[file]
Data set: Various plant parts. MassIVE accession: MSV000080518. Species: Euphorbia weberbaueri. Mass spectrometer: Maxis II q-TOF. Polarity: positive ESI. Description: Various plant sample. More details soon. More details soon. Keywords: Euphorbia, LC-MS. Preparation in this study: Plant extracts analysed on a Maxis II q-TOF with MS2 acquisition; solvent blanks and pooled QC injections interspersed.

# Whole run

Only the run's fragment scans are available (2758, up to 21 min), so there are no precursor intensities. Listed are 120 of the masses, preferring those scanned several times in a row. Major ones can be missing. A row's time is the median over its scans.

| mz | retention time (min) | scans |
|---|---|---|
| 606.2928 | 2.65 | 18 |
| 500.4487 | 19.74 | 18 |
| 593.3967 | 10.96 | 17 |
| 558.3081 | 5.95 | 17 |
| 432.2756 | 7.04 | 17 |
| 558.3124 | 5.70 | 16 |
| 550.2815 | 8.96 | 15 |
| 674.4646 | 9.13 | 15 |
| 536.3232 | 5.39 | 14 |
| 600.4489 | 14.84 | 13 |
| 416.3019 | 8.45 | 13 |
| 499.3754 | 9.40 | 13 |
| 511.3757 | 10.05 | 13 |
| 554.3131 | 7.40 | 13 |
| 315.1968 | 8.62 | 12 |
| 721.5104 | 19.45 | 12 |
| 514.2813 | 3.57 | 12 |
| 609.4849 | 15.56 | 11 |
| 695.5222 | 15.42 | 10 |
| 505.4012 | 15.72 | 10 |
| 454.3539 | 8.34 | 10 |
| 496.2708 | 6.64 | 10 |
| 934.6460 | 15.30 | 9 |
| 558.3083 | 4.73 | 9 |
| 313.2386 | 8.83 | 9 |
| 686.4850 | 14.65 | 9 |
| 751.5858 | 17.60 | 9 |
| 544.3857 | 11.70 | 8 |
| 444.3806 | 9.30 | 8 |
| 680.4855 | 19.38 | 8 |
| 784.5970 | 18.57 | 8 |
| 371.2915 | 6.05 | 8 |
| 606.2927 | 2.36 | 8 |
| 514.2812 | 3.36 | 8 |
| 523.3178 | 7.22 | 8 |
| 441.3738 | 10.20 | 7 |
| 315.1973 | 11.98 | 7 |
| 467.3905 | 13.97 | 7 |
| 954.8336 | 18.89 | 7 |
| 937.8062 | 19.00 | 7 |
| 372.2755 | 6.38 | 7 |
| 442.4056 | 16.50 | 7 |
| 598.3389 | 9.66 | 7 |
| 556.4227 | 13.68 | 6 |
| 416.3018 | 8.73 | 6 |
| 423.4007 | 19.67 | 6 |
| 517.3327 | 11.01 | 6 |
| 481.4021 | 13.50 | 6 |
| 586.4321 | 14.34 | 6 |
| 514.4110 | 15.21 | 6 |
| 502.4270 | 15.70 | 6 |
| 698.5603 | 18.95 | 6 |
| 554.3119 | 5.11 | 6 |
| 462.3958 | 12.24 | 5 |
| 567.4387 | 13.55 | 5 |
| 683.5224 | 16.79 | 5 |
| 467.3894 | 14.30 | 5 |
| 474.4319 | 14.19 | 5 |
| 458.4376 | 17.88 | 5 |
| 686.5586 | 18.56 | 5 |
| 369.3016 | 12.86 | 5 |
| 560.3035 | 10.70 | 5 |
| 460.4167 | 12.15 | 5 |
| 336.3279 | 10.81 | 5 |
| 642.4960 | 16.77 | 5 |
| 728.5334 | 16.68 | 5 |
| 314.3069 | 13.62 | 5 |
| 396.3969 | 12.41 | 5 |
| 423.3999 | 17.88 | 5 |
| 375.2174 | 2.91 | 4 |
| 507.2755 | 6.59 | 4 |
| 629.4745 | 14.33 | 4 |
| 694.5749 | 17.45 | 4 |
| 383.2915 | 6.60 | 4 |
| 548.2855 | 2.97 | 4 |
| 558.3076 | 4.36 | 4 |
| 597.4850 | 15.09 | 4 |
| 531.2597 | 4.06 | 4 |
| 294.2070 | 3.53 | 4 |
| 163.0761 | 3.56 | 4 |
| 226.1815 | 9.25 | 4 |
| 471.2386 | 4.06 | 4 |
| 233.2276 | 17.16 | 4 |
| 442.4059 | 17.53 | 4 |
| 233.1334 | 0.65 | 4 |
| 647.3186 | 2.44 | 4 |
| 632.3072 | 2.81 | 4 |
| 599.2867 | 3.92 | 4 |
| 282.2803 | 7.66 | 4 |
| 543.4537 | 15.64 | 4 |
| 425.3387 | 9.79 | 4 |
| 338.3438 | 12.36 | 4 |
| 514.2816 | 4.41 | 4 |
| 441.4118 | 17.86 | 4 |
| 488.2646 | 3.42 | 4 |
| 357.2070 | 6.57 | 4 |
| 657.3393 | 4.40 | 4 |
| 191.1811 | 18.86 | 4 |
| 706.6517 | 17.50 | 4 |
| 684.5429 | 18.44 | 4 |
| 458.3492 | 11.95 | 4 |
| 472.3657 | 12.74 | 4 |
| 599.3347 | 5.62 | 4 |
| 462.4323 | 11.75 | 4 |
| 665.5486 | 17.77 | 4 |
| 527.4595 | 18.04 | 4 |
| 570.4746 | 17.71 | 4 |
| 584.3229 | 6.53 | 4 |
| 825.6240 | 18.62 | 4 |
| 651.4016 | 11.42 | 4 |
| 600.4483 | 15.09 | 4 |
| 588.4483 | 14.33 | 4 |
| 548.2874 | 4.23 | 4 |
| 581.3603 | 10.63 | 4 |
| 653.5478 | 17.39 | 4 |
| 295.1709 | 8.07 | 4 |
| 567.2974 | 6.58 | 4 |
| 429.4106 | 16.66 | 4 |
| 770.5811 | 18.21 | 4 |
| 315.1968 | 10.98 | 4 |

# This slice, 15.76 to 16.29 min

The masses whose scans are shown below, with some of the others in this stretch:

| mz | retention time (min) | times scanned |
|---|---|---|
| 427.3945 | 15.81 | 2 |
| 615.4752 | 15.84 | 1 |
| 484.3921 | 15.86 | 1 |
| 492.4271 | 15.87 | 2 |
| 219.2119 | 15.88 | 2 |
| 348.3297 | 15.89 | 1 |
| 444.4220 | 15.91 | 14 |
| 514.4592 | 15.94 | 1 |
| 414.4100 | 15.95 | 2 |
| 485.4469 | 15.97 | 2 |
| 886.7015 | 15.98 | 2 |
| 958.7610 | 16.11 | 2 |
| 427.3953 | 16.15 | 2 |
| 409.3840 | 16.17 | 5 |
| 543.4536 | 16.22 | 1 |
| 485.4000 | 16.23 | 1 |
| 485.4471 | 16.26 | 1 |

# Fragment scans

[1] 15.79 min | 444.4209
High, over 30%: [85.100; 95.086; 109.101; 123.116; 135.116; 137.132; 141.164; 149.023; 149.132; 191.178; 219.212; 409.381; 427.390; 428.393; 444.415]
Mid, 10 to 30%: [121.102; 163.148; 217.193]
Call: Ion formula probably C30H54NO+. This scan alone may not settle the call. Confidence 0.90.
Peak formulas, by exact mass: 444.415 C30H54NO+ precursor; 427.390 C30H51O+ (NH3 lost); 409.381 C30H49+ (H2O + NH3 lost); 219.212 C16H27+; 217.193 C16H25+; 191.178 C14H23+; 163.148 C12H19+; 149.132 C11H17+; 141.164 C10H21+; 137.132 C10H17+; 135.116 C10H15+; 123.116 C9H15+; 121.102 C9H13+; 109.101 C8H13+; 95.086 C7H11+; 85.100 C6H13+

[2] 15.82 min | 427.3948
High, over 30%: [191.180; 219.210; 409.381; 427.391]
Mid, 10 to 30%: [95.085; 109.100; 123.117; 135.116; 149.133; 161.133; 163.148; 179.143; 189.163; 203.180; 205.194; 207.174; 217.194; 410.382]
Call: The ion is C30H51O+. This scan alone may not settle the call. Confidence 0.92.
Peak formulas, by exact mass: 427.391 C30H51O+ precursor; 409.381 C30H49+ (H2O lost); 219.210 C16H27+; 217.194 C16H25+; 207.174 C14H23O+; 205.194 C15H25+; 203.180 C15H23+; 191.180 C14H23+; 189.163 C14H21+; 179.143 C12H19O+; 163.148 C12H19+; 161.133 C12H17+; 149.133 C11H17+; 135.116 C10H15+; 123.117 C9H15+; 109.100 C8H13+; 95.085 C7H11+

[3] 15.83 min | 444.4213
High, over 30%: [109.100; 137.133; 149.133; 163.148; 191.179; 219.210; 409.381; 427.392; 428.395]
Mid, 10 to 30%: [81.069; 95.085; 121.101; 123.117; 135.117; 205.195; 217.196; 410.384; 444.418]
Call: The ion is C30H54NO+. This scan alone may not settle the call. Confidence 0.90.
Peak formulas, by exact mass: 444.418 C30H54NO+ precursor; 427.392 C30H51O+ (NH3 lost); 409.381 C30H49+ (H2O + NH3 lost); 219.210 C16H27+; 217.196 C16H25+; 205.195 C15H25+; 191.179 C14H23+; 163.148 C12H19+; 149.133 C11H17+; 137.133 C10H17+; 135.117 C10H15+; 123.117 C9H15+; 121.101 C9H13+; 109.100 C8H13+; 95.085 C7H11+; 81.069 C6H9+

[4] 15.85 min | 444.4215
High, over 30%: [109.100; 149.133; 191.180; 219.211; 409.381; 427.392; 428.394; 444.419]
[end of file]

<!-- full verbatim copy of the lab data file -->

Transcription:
Data set: Various plant parts. MassIVE accession: MSV000080518. Species: Euphorbia weberbaueri. Mass spectrometer: Maxis II q-TOF. Polarity: positive ESI. Description: Various plant sample. More details soon. More details soon. Keywords: Euphorbia, LC-MS. Preparation in this study: Plant extracts analysed on a Maxis II q-TOF with MS2 acquisition; solvent blanks and pooled QC injections interspersed.

# Whole run

Only the run's fragment scans are available (2758, up to 21 min), so there are no precursor intensities. Listed are 120 of the masses, preferring those scanned several times in a row. Major ones can be missing. A row's time is the median over its scans.

| mz | retention time (min) | scans |
|---|---|---|
| 606.2928 | 2.65 | 18 |
| 500.4487 | 19.74 | 18 |
| 593.3967 | 10.96 | 17 |
| 558.3081 | 5.95 | 17 |
| 432.2756 | 7.04 | 17 |
| 558.3124 | 5.70 | 16 |
| 550.2815 | 8.96 | 15 |
| 674.4646 | 9.13 | 15 |
| 536.3232 | 5.39 | 14 |
| 600.4489 | 14.84 | 13 |
| 416.3019 | 8.45 | 13 |
| 499.3754 | 9.40 | 13 |
| 511.3757 | 10.05 | 13 |
| 554.3131 | 7.40 | 13 |
| 315.1968 | 8.62 | 12 |
| 721.5104 | 19.45 | 12 |
| 514.2813 | 3.57 | 12 |
| 609.4849 | 15.56 | 11 |
| 695.5222 | 15.42 | 10 |
| 505.4012 | 15.72 | 10 |
| 454.3539 | 8.34 | 10 |
| 496.2708 | 6.64 | 10 |
| 934.6460 | 15.30 | 9 |
| 558.3083 | 4.73 | 9 |
| 313.2386 | 8.83 | 9 |
| 686.4850 | 14.65 | 9 |
| 751.5858 | 17.60 | 9 |
| 544.3857 | 11.70 | 8 |
| 444.3806 | 9.30 | 8 |
| 680.4855 | 19.38 | 8 |
| 784.5970 | 18.57 | 8 |
| 371.2915 | 6.05 | 8 |
| 606.2927 | 2.36 | 8 |
| 514.2812 | 3.36 | 8 |
| 523.3178 | 7.22 | 8 |
| 441.3738 | 10.20 | 7 |
| 315.1973 | 11.98 | 7 |
| 467.3905 | 13.97 | 7 |
| 954.8336 | 18.89 | 7 |
| 937.8062 | 19.00 | 7 |
| 372.2755 | 6.38 | 7 |
| 442.4056 | 16.50 | 7 |
| 598.3389 | 9.66 | 7 |
| 556.4227 | 13.68 | 6 |
| 416.3018 | 8.73 | 6 |
| 423.4007 | 19.67 | 6 |
| 517.3327 | 11.01 | 6 |
| 481.4021 | 13.50 | 6 |
| 586.4321 | 14.34 | 6 |
| 514.4110 | 15.21 | 6 |
| 502.4270 | 15.70 | 6 |
| 698.5603 | 18.95 | 6 |
| 554.3119 | 5.11 | 6 |
| 462.3958 | 12.24 | 5 |
| 567.4387 | 13.55 | 5 |
| 683.5224 | 16.79 | 5 |
| 467.3894 | 14.30 | 5 |
| 474.4319 | 14.19 | 5 |
| 458.4376 | 17.88 | 5 |
| 686.5586 | 18.56 | 5 |
| 369.3016 | 12.86 | 5 |
| 560.3035 | 10.70 | 5 |
| 460.4167 | 12.15 | 5 |
| 336.3279 | 10.81 | 5 |
| 642.4960 | 16.77 | 5 |
| 728.5334 | 16.68 | 5 |
| 314.3069 | 13.62 | 5 |
| 396.3969 | 12.41 | 5 |
| 423.3999 | 17.88 | 5 |
| 375.2174 | 2.91 | 4 |
| 507.2755 | 6.59 | 4 |
| 629.4745 | 14.33 | 4 |
| 694.5749 | 17.45 | 4 |
| 383.2915 | 6.60 | 4 |
| 548.2855 | 2.97 | 4 |
| 558.3076 | 4.36 | 4 |
| 597.4850 | 15.09 | 4 |
| 531.2597 | 4.06 | 4 |
| 294.2070 | 3.53 | 4 |
| 163.0761 | 3.56 | 4 |
| 226.1815 | 9.25 | 4 |
| 471.2386 | 4.06 | 4 |
| 233.2276 | 17.16 | 4 |
| 442.4059 | 17.53 | 4 |
| 233.1334 | 0.65 | 4 |
| 647.3186 | 2.44 | 4 |
| 632.3072 | 2.81 | 4 |
| 599.2867 | 3.92 | 4 |
| 282.2803 | 7.66 | 4 |
| 543.4537 | 15.64 | 4 |
| 425.3387 | 9.79 | 4 |
| 338.3438 | 12.36 | 4 |
| 514.2816 | 4.41 | 4 |
| 441.4118 | 17.86 | 4 |
| 488.2646 | 3.42 | 4 |
| 357.2070 | 6.57 | 4 |
| 657.3393 | 4.40 | 4 |
| 191.1811 | 18.86 | 4 |
| 706.6517 | 17.50 | 4 |
| 684.5429 | 18.44 | 4 |
| 458.3492 | 11.95 | 4 |
| 472.3657 | 12.74 | 4 |
| 599.3347 | 5.62 | 4 |
| 462.4323 | 11.75 | 4 |
| 665.5486 | 17.77 | 4 |
| 527.4595 | 18.04 | 4 |
| 570.4746 | 17.71 | 4 |
| 584.3229 | 6.53 | 4 |
| 825.6240 | 18.62 | 4 |
| 651.4016 | 11.42 | 4 |
| 600.4483 | 15.09 | 4 |
| 588.4483 | 14.33 | 4 |
| 548.2874 | 4.23 | 4 |
| 581.3603 | 10.63 | 4 |
| 653.5478 | 17.39 | 4 |
| 295.1709 | 8.07 | 4 |
| 567.2974 | 6.58 | 4 |
| 429.4106 | 16.66 | 4 |
| 770.5811 | 18.21 | 4 |
| 315.1968 | 10.98 | 4 |

# This slice, 15.76 to 16.29 min

The masses whose scans are shown below, with some of the others in this stretch:

| mz | retention time (min) | times scanned |
|---|---|---|
| 427.3945 | 15.81 | 2 |
| 615.4752 | 15.84 | 1 |
| 484.3921 | 15.86 | 1 |
| 492.4271 | 15.87 | 2 |
| 219.2119 | 15.88 | 2 |
| 348.3297 | 15.89 | 1 |
| 444.4220 | 15.91 | 14 |
| 514.4592 | 15.94 | 1 |
| 414.4100 | 15.95 | 2 |
| 485.4469 | 15.97 | 2 |
| 886.7015 | 15.98 | 2 |
| 958.7610 | 16.11 | 2 |
| 427.3953 | 16.15 | 2 |
| 409.3840 | 16.17 | 5 |
| 543.4536 | 16.22 | 1 |
| 485.4000 | 16.23 | 1 |
| 485.4471 | 16.26 | 1 |

# Fragment scans

[1] 15.79 min | 444.4209
High, over 30%: [85.100; 95.086; 109.101; 123.116; 135.116; 137.132; 141.164; 149.023; 149.132; 191.178; 219.212; 409.381; 427.390; 428.393; 444.415]
Mid, 10 to 30%: [121.102; 163.148; 217.193]
Call: Ion formula probably C30H54NO+. This scan alone may not settle the call. Confidence 0.90.
Peak formulas, by exact mass: 444.415 C30H54NO+ precursor; 427.390 C30H51O+ (NH3 lost); 409.381 C30H49+ (H2O + NH3 lost); 219.212 C16H27+; 217.193 C16H25+; 191.178 C14H23+; 163.148 C12H19+; 149.132 C11H17+; 141.164 C10H21+; 137.132 C10H17+; 135.116 C10H15+; 123.116 C9H15+; 121.102 C9H13+; 109.101 C8H13+; 95.086 C7H11+; 85.100 C6H13+

[2] 15.82 min | 427.3948
High, over 30%: [191.180; 219.210; 409.381; 427.391]
Mid, 10 to 30%: [95.085; 109.100; 123.117; 135.116; 149.133; 161.133; 163.148; 179.143; 189.163; 203.180; 205.194; 207.174; 217.194; 410.382]
Call: The ion is C30H51O+. This scan alone may not settle the call. Confidence 0.92.
Peak formulas, by exact mass: 427.391 C30H51O+ precursor; 409.381 C30H49+ (H2O lost); 219.210 C16H27+; 217.194 C16H25+; 207.174 C14H23O+; 205.194 C15H25+; 203.180 C15H23+; 191.180 C14H23+; 189.163 C14H21+; 179.143 C12H19O+; 163.148 C12H19+; 161.133 C12H17+; 149.133 C11H17+; 135.116 C10H15+; 123.117 C9H15+; 109.100 C8H13+; 95.085 C7H11+

[3] 15.83 min | 444.4213
High, over 30%: [109.100; 137.133; 149.133; 163.148; 191.179; 219.210; 409.381; 427.392; 428.395]
Mid, 10 to 30%: [81.069; 95.085; 121.101; 123.117; 135.117; 205.195; 217.196; 410.384; 444.418]
Call: The ion is C30H54NO+. This scan alone may not settle the call. Confidence 0.90.
Peak formulas, by exact mass: 444.418 C30H54NO+ precursor; 427.392 C30H51O+ (NH3 lost); 409.381 C30H49+ (H2O + NH3 lost); 219.210 C16H27+; 217.196 C16H25+; 205.195 C15H25+; 191.179 C14H23+; 163.148 C12H19+; 149.133 C11H17+; 137.133 C10H17+; 135.117 C10H15+; 123.117 C9H15+; 121.101 C9H13+; 109.100 C8H13+; 95.085 C7H11+; 81.069 C6H9+

[4] 15.85 min | 444.4215
High, over 30%: [109.100; 149.133; 191.180; 219.211; 409.381; 427.392; 428.394; 444.419]